Mosquitoes more likely to transmit dengue virus in hot weather

December 01, 2017

Dengue virus grows and spreads in mosquitoes faster at higher temperatures, but slows when temperatures are lower or fluctuate, suggesting that local weather conditions could have a big influence on dengue fever outbreaks. The findings, published today in open-access journal Frontiers in Microbiology, could help people prevent outbreaks during warm periods by reducing their exposure to mosquitoes or controlling mosquito numbers.

"Weather reports should be considered for early warning systems," says one of the study's authors, Xiao-Guang Chen from the Southern Medical University in Guangzhou, China. "If the outdoor temperature is high for a sustained period, dengue prevention strategies should be a priority."

An estimated that 390 million people are infected each year with dengue virus, which can cause serious illnesses such as dengue hemorrhagic fever and dengue shock syndrome. The virus is transmitted to humans through mosquito bites. It replicates during an initial incubation period beginning in the mosquito's gut, before spreading to reach its salivary glands. During a bite, the mosquito then transmits the virus in its saliva.

Many different factors can play a role in dengue fever outbreaks, including human population density and the numbers of mosquitoes in the region. Chen noticed that in China, outbreaks tend to be worse in southern regions, such as Guangdong Province - and that even within the province, some places are more prone to outbreaks than others. In one outbreak in Guangdong Province in 2014, a massive 96% of cases were concentrated in Guangzhou, for example, whereas Shenzhen, a similar city nearby, suffered very few cases.

During the 2014 outbreak, Guangdong Province was very hot, with a daily average maximum temperature of over 30°C from July to September. Chen and colleagues suspected that this may have played a role in the outbreak, and set out to see if temperature and temperature fluctuations affect the growth of dengue virus in mosquitoes.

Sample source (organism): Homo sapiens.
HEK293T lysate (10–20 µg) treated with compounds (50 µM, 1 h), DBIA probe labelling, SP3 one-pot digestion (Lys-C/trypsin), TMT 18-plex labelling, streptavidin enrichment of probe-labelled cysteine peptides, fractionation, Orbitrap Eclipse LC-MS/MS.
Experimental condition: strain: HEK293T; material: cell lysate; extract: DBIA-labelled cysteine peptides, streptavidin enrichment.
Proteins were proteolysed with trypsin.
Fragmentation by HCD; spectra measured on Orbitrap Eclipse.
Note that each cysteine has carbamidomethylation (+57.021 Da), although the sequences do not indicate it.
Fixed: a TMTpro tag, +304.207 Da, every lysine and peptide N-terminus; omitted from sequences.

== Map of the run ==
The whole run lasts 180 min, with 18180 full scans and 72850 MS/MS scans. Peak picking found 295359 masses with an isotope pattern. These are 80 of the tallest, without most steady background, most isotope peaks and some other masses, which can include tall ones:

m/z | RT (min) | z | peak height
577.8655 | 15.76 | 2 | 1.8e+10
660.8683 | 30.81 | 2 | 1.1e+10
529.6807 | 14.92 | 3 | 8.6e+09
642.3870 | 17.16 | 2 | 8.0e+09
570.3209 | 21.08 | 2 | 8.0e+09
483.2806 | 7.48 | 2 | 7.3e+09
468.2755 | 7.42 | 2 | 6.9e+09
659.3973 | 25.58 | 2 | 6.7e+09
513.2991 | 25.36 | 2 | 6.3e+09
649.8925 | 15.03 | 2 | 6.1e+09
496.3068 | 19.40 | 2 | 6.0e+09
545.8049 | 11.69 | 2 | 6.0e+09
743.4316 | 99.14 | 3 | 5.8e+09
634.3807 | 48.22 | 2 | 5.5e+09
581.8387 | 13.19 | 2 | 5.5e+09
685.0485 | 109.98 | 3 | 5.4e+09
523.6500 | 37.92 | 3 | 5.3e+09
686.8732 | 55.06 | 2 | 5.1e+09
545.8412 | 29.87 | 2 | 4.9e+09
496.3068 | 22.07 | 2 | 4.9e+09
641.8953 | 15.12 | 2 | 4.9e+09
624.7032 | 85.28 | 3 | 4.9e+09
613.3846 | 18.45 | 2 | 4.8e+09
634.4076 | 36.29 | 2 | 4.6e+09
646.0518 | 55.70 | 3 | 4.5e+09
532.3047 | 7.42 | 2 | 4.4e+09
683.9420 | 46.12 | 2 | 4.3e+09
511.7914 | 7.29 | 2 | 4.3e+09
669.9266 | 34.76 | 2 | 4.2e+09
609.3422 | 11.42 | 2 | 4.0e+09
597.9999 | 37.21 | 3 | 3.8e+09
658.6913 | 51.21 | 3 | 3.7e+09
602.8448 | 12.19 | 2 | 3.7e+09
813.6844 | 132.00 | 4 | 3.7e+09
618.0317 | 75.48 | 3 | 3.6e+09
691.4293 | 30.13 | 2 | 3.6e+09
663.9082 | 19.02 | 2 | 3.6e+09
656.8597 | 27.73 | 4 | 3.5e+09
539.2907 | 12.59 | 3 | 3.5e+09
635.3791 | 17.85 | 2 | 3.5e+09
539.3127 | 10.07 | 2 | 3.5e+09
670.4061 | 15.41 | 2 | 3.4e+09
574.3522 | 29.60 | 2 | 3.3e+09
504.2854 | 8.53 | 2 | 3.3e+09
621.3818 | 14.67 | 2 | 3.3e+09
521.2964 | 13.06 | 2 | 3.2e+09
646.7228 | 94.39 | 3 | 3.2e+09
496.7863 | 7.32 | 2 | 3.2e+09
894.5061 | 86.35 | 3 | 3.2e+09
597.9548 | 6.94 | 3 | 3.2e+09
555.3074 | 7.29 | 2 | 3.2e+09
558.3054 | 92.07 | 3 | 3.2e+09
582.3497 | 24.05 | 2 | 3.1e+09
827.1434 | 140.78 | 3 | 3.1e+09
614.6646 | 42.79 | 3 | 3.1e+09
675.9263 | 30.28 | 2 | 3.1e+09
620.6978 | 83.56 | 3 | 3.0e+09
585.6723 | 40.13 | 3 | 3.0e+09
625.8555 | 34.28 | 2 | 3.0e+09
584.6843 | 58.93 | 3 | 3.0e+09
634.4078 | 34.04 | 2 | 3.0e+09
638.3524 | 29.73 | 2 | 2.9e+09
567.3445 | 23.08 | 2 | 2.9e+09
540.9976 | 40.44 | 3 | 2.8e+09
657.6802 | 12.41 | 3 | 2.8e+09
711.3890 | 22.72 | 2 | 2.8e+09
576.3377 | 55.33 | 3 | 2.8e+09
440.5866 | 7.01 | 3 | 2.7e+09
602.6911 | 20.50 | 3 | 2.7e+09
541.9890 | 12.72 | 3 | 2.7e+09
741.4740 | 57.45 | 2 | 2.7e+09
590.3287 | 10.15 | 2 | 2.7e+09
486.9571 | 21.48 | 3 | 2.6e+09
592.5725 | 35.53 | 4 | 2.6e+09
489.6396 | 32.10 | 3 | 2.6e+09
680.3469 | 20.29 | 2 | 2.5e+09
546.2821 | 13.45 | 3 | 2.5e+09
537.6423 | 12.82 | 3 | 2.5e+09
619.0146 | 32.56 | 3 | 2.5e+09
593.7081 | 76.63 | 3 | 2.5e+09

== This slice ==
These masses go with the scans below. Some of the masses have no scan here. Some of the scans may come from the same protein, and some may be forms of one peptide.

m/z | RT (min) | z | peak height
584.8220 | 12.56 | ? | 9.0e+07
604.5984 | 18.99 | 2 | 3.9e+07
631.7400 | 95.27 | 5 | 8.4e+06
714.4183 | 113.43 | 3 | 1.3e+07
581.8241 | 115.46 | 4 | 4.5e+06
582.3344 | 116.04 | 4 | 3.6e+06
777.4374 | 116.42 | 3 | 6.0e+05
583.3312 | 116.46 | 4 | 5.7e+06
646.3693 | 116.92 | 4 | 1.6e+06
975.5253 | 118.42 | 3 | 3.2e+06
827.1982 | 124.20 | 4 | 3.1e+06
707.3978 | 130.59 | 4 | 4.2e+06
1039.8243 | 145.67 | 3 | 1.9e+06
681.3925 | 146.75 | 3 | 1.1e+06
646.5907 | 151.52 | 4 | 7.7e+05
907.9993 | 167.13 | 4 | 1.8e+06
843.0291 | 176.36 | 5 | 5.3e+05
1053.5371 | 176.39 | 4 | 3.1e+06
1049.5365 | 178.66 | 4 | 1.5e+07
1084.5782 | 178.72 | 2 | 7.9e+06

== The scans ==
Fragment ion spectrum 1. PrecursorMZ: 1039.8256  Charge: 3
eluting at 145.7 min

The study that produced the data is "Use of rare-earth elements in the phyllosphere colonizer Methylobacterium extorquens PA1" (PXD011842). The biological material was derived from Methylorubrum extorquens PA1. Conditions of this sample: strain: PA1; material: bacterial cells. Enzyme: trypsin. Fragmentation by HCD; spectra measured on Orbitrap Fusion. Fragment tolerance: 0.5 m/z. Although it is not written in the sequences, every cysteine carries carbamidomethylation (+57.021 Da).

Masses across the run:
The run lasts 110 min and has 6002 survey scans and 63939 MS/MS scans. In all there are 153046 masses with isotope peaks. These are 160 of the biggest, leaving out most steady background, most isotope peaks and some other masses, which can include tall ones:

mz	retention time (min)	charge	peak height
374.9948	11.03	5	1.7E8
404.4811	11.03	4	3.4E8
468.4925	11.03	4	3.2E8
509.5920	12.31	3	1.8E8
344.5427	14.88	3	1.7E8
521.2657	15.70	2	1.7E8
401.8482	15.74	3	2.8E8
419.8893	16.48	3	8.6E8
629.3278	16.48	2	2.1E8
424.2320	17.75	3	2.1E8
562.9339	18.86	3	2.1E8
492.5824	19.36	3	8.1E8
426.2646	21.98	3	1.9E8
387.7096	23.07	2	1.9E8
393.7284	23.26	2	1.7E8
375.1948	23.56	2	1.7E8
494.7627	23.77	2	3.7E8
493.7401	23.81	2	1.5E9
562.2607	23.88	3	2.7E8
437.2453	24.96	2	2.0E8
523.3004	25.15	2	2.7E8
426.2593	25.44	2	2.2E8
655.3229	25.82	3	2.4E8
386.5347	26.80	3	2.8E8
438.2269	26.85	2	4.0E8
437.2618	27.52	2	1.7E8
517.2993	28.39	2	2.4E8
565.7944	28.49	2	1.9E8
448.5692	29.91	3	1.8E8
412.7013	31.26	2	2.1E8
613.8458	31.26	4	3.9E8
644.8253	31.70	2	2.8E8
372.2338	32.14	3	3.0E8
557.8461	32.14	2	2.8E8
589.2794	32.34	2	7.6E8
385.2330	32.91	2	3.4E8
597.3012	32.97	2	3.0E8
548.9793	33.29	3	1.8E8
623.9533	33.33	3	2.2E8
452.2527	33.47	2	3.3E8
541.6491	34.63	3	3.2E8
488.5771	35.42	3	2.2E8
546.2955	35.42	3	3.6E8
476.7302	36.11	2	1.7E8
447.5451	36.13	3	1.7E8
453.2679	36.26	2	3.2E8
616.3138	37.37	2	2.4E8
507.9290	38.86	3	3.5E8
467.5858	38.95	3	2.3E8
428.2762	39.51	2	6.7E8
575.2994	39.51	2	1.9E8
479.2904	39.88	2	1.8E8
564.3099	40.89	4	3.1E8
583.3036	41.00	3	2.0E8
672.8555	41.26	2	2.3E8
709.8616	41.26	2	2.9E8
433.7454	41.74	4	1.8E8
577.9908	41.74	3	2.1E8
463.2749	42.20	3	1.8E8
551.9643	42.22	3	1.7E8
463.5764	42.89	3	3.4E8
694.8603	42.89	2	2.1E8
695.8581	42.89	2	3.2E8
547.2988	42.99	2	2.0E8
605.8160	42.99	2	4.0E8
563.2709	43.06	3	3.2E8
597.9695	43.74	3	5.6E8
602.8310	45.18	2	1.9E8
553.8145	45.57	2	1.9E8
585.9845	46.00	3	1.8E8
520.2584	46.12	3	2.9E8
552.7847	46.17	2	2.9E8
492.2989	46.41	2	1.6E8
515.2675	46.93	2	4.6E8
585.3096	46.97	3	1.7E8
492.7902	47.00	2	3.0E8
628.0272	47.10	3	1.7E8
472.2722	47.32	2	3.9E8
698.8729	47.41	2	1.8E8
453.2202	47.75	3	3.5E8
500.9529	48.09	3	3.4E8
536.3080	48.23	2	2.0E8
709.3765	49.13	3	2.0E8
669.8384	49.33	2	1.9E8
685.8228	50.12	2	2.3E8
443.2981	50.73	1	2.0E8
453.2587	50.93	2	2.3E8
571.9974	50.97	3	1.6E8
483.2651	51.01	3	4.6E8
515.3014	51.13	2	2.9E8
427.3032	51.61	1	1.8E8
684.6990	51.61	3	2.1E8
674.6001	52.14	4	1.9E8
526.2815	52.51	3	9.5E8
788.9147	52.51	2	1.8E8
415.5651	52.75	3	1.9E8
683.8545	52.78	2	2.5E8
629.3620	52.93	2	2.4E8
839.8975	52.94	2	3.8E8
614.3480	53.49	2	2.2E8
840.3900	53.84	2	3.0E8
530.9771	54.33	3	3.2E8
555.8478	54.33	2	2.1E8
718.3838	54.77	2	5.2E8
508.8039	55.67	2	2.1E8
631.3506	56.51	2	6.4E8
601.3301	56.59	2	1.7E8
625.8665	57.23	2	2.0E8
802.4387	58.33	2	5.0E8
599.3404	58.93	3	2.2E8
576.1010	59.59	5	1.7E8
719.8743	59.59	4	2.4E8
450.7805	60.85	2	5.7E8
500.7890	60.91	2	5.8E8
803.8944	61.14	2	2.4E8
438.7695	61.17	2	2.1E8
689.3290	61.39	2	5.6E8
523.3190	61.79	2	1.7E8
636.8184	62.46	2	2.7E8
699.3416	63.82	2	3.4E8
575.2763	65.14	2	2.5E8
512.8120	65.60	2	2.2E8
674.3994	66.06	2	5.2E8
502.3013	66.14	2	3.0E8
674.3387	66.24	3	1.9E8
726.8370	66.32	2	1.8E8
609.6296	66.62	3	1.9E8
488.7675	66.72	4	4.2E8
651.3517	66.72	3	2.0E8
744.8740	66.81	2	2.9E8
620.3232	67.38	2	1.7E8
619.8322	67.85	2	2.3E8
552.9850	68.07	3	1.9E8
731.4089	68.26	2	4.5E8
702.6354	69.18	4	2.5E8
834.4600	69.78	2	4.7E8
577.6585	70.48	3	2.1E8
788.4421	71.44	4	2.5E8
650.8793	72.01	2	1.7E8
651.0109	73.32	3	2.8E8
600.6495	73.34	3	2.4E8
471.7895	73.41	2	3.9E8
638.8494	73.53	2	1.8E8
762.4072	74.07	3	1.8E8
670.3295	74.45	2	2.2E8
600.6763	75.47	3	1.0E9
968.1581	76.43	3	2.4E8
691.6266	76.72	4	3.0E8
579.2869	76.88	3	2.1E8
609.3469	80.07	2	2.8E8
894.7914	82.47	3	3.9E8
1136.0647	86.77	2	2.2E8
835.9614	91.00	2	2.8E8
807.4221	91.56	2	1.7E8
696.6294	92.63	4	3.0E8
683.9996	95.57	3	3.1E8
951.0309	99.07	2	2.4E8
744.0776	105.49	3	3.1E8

The researchers infected mosquitoes with dengue virus, and kept them in the lab in incubators set at 18°C, 23°C, 28°C or 32°C. Another group of mosquitoes experienced temperatures that fluctuated each day (28°C for 14 hours, 23°C for 2 hours and 18°C for 8 hours). The researchers then determined how much the virus had replicated and whether it had spread throughout the mosquitoes' bodies.

The research team found that higher temperatures (23-28°C) resulted in more rapid viral growth and higher levels of virus. The hot conditions also led to a shorter viral incubation period, and the virus spreading throughout the mosquitoes' body to their salivary glands much earlier, meaning more infectious mosquitoes.

Under the coolest conditions, at 18°C, the virus grew very slowly and didn't spread to the salivary glands at all, reducing the chance that the mosquitoes could transmit it to humans. This might explain why cooler regions suffer less from dengue fever.

Interestingly, under fluctuating temperatures, the mosquitoes also showed lower levels of virus in their salivary glands compared with those kept at a constant 28°C. This suggests that even a temporary drop in temperature might be enough to reduce the chances that mosquitoes are infectious.

This findings may explain the different fates of Guangzhou and Shenzhen during the 2014 outbreak, as Shenzhen may experience greater temperature swings during the day, meaning it had less infectious mosquitoes. The scientists need to carry out further work to see whether this hypothesis is correct, and whether their results are applicable to mosquitoes in the wild.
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Frontiers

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